Americans collectively use about 36.5 billion rolls of toilet paper each year, an absolutely astronomical amount. But we’re the odd ones out with this infatuation: 70% of the world’s population doesn’t even wipe with toilet paper. (Many of them use bidet showers, more amusingly known as “bum guns.”) And for much of history, “two-ply” wasn’t even a thing.
In this article, we examine a few of the odd things that humans have used to wipe their rears over the years — some odd, some ingenious, most not at all comfortable.
Also known as a tersorium, this utensil simply consisted of a stick affixed with a sea sponge. A simple glance tells you all you need to know about how it was used. Xylospongiums were available at public latrines during the Greco-Roman period and were generally shared, the prior wiper washing theirs in a bucket with water and vinegar before leaving it for the next user. As you can probably guess, such cleaning attempts regularly failed, making xylospongiums frequent vectors of diseases like typhoid and cholera.
The ancient Greeks and Romans weren’t the only people to wipe with sticks; the Chinese and Japanese also used them, although theirs were much simpler — no sponges, only thin, flattened pieces of wood, often made of supple bamboo. Users sometimes covered the tops with cloth before use for easier cleaning afterward. These chūgi, as the sticks were called, have been found in the archaeological record dating back 2,000 years.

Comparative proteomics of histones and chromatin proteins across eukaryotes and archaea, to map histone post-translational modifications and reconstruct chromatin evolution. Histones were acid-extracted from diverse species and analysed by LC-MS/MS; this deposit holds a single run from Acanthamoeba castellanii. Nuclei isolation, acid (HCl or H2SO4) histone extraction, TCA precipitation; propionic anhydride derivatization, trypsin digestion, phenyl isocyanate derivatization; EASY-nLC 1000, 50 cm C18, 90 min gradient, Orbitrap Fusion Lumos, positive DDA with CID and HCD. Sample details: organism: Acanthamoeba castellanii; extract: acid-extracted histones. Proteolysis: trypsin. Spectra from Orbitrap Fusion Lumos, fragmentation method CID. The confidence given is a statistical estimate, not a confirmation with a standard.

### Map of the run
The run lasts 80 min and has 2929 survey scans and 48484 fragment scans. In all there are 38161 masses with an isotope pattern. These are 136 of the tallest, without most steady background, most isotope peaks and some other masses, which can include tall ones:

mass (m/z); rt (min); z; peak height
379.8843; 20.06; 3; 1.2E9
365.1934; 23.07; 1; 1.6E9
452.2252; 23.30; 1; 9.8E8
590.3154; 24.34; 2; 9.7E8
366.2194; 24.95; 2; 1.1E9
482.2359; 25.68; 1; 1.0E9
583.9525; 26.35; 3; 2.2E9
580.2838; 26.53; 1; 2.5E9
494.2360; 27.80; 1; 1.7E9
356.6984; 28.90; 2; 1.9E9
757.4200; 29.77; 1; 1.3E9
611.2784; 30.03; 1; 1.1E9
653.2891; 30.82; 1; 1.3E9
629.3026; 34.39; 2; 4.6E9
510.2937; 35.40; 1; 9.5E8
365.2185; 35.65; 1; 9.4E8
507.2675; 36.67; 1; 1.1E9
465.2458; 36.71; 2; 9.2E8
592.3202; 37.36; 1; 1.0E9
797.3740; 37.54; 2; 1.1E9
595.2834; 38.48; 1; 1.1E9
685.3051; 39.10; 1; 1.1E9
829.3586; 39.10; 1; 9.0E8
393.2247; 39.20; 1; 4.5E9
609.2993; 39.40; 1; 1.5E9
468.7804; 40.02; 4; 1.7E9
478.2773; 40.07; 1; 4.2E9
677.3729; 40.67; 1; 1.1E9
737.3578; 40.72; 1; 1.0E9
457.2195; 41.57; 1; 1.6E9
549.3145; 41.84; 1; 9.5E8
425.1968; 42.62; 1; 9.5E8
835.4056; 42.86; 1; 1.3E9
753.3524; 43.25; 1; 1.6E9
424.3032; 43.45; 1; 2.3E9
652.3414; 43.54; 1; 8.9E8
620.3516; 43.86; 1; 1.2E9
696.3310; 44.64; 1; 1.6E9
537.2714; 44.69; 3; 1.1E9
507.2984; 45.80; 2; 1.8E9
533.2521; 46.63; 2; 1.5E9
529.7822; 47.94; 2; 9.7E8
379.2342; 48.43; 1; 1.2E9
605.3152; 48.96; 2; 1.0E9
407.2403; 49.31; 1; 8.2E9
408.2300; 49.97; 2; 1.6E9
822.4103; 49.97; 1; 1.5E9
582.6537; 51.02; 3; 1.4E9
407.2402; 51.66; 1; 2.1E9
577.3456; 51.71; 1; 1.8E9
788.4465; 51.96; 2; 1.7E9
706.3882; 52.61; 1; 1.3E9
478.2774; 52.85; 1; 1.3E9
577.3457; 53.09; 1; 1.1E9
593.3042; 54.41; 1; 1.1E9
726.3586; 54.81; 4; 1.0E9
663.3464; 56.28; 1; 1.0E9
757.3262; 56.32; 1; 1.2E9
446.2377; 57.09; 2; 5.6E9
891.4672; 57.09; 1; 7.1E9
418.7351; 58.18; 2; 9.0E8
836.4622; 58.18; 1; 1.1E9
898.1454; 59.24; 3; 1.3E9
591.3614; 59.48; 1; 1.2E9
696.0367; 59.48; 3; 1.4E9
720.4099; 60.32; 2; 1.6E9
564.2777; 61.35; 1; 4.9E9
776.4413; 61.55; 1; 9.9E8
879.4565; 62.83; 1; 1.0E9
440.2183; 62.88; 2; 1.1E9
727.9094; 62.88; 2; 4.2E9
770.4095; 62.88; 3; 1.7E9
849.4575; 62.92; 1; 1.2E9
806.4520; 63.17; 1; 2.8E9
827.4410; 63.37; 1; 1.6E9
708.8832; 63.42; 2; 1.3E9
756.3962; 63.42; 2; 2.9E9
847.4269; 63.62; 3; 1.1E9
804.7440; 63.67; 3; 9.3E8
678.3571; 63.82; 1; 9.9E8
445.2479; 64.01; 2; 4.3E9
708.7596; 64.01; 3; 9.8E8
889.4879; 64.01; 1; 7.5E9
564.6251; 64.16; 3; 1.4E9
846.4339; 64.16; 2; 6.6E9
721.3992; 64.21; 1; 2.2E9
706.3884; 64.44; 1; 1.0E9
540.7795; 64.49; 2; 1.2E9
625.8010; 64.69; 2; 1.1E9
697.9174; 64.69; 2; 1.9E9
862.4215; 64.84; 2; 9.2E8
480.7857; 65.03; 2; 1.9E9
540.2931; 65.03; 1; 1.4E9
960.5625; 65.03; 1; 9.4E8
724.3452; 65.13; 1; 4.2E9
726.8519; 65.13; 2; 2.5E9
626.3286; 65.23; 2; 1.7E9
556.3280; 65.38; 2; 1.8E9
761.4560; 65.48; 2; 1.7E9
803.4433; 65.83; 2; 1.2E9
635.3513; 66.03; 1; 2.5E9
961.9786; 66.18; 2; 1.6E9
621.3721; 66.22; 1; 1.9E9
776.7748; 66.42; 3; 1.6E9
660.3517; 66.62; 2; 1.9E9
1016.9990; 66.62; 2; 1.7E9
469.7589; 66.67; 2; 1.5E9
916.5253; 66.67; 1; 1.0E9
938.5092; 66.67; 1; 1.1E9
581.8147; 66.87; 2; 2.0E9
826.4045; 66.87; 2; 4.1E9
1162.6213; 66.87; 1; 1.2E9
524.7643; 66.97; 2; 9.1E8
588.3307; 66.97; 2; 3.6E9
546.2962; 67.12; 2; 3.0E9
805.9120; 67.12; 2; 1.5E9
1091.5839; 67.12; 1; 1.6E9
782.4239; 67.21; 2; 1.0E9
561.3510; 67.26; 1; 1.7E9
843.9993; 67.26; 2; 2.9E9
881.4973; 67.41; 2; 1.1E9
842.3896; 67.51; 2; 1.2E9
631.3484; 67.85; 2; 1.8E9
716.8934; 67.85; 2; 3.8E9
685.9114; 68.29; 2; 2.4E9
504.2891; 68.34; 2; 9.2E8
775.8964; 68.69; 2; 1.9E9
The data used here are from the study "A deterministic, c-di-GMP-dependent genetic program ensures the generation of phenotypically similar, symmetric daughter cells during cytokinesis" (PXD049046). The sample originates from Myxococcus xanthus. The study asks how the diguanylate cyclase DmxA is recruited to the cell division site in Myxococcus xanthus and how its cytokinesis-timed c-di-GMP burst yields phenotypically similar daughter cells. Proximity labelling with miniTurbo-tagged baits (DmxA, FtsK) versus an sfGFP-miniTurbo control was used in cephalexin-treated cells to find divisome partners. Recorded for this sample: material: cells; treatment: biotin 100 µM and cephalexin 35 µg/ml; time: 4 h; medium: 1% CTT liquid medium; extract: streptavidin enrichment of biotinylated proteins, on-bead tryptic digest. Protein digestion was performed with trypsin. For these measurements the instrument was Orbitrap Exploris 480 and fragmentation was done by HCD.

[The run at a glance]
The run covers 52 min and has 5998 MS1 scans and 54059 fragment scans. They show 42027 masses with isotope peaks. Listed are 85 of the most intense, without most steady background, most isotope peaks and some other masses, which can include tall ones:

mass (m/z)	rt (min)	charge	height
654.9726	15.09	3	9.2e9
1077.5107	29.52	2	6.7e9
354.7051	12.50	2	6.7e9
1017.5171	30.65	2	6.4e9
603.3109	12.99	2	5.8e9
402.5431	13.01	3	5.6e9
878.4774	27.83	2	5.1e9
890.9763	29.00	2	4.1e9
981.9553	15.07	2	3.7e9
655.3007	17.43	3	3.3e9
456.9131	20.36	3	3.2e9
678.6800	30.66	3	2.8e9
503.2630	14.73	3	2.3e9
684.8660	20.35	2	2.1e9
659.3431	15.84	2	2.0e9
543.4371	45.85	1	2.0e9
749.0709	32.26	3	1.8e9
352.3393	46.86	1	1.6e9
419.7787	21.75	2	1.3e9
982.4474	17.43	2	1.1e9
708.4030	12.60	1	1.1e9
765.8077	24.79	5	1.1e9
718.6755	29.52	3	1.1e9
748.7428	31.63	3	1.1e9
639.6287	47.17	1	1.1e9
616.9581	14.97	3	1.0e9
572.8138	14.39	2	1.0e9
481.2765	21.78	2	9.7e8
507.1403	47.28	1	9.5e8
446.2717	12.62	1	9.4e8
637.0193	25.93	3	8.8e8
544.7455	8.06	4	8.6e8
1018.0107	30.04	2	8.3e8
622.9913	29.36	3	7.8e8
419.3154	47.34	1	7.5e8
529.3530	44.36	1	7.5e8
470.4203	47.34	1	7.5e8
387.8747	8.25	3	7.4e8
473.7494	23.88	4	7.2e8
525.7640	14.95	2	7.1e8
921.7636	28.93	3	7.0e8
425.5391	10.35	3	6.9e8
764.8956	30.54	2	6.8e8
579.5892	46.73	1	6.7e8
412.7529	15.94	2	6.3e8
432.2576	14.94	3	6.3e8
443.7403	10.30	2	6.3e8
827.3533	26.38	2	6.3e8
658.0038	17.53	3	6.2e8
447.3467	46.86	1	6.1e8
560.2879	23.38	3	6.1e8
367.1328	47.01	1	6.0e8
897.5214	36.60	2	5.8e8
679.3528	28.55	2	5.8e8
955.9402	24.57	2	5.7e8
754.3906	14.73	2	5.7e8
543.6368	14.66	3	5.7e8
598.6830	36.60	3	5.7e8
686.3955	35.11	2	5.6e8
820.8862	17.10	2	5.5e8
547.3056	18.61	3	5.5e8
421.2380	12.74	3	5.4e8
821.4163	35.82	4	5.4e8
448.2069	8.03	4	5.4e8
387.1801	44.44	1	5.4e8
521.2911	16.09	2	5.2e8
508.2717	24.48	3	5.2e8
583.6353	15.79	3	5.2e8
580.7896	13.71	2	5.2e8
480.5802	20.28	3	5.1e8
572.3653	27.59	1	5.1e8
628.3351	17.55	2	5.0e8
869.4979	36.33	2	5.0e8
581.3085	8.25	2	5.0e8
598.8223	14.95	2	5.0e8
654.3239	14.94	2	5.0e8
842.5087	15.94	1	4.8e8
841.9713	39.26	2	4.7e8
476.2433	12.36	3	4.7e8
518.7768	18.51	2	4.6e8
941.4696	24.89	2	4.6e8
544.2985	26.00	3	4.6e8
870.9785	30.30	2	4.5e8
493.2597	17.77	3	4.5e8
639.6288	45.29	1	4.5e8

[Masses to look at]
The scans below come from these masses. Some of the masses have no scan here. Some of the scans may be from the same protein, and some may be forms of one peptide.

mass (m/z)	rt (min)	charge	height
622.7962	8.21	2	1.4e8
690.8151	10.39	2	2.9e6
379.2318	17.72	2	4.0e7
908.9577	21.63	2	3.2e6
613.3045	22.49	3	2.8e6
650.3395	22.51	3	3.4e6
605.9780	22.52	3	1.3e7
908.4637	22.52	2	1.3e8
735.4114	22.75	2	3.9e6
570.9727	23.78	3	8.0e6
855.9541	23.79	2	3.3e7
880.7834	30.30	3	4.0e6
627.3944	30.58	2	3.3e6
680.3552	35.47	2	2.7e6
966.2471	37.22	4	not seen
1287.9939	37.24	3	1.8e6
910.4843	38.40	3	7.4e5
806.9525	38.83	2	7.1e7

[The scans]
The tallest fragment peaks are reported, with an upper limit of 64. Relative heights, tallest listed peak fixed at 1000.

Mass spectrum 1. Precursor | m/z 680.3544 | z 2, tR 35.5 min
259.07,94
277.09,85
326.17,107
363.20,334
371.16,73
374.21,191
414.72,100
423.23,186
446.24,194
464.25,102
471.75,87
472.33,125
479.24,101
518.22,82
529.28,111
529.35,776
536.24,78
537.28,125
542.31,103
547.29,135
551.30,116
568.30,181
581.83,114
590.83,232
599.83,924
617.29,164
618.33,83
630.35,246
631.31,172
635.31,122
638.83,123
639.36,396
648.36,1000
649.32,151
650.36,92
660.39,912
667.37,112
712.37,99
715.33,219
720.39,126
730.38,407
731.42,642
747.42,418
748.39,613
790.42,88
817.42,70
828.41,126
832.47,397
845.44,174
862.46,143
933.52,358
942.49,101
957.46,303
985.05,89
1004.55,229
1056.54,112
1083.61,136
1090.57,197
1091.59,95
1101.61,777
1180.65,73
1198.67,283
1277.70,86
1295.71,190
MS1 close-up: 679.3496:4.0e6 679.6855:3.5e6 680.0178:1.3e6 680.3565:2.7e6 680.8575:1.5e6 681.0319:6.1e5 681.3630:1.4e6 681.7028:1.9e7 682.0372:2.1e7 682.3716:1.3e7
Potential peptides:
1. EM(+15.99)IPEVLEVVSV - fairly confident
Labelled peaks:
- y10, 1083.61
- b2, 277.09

In addition to their tersoriums, ancient Romans and Greeks also used rounded, smoothed, ceramic stones called pessoi to wipe. As you can probably guess, the hard objects weren’t kind. “The abrasive characteristics of ceramic suggest that long term use of pessoi could have resulted in local irritation, skin or mucosal damage, or complications of external haemorrhoids,” researchers wrote in 2012.
Soft mosses were undoubtedly far more pleasant for ancient bums. The Vikings, Anglo-Saxons, and Scottish are all thought to have widely wiped with the absorbent, pliable plants. The same goes for other cultures that hailed from places with plenty of moist, shady areas where mosses prefer to grow. Modern survivalists and camping experts commonly recommend moss when toilet paper isn’t available, dubbing it “Green Charmin” for its friendly feel and built-in complement of iodine, a natural germ killer.
Convenient for insertion and surprisingly soft when dried, corn cobs were plentiful and popular among Native Americans and colonial settlers in North America. With the edible kernels removed, the remaining cob has copious grooves and indentations which become quite efficient at trapping any remaining fecal matter. Moreover, a cob can be rotated on its axis for a swirling, refreshing clean.
A more civilized option?
Long popular in Europe and South America, bidets, which spray a stream of water to remove any remaining waste left on the bum, are growing more common worldwide as cheap, easily installed options proliferate and running water spreads to more parts of the world.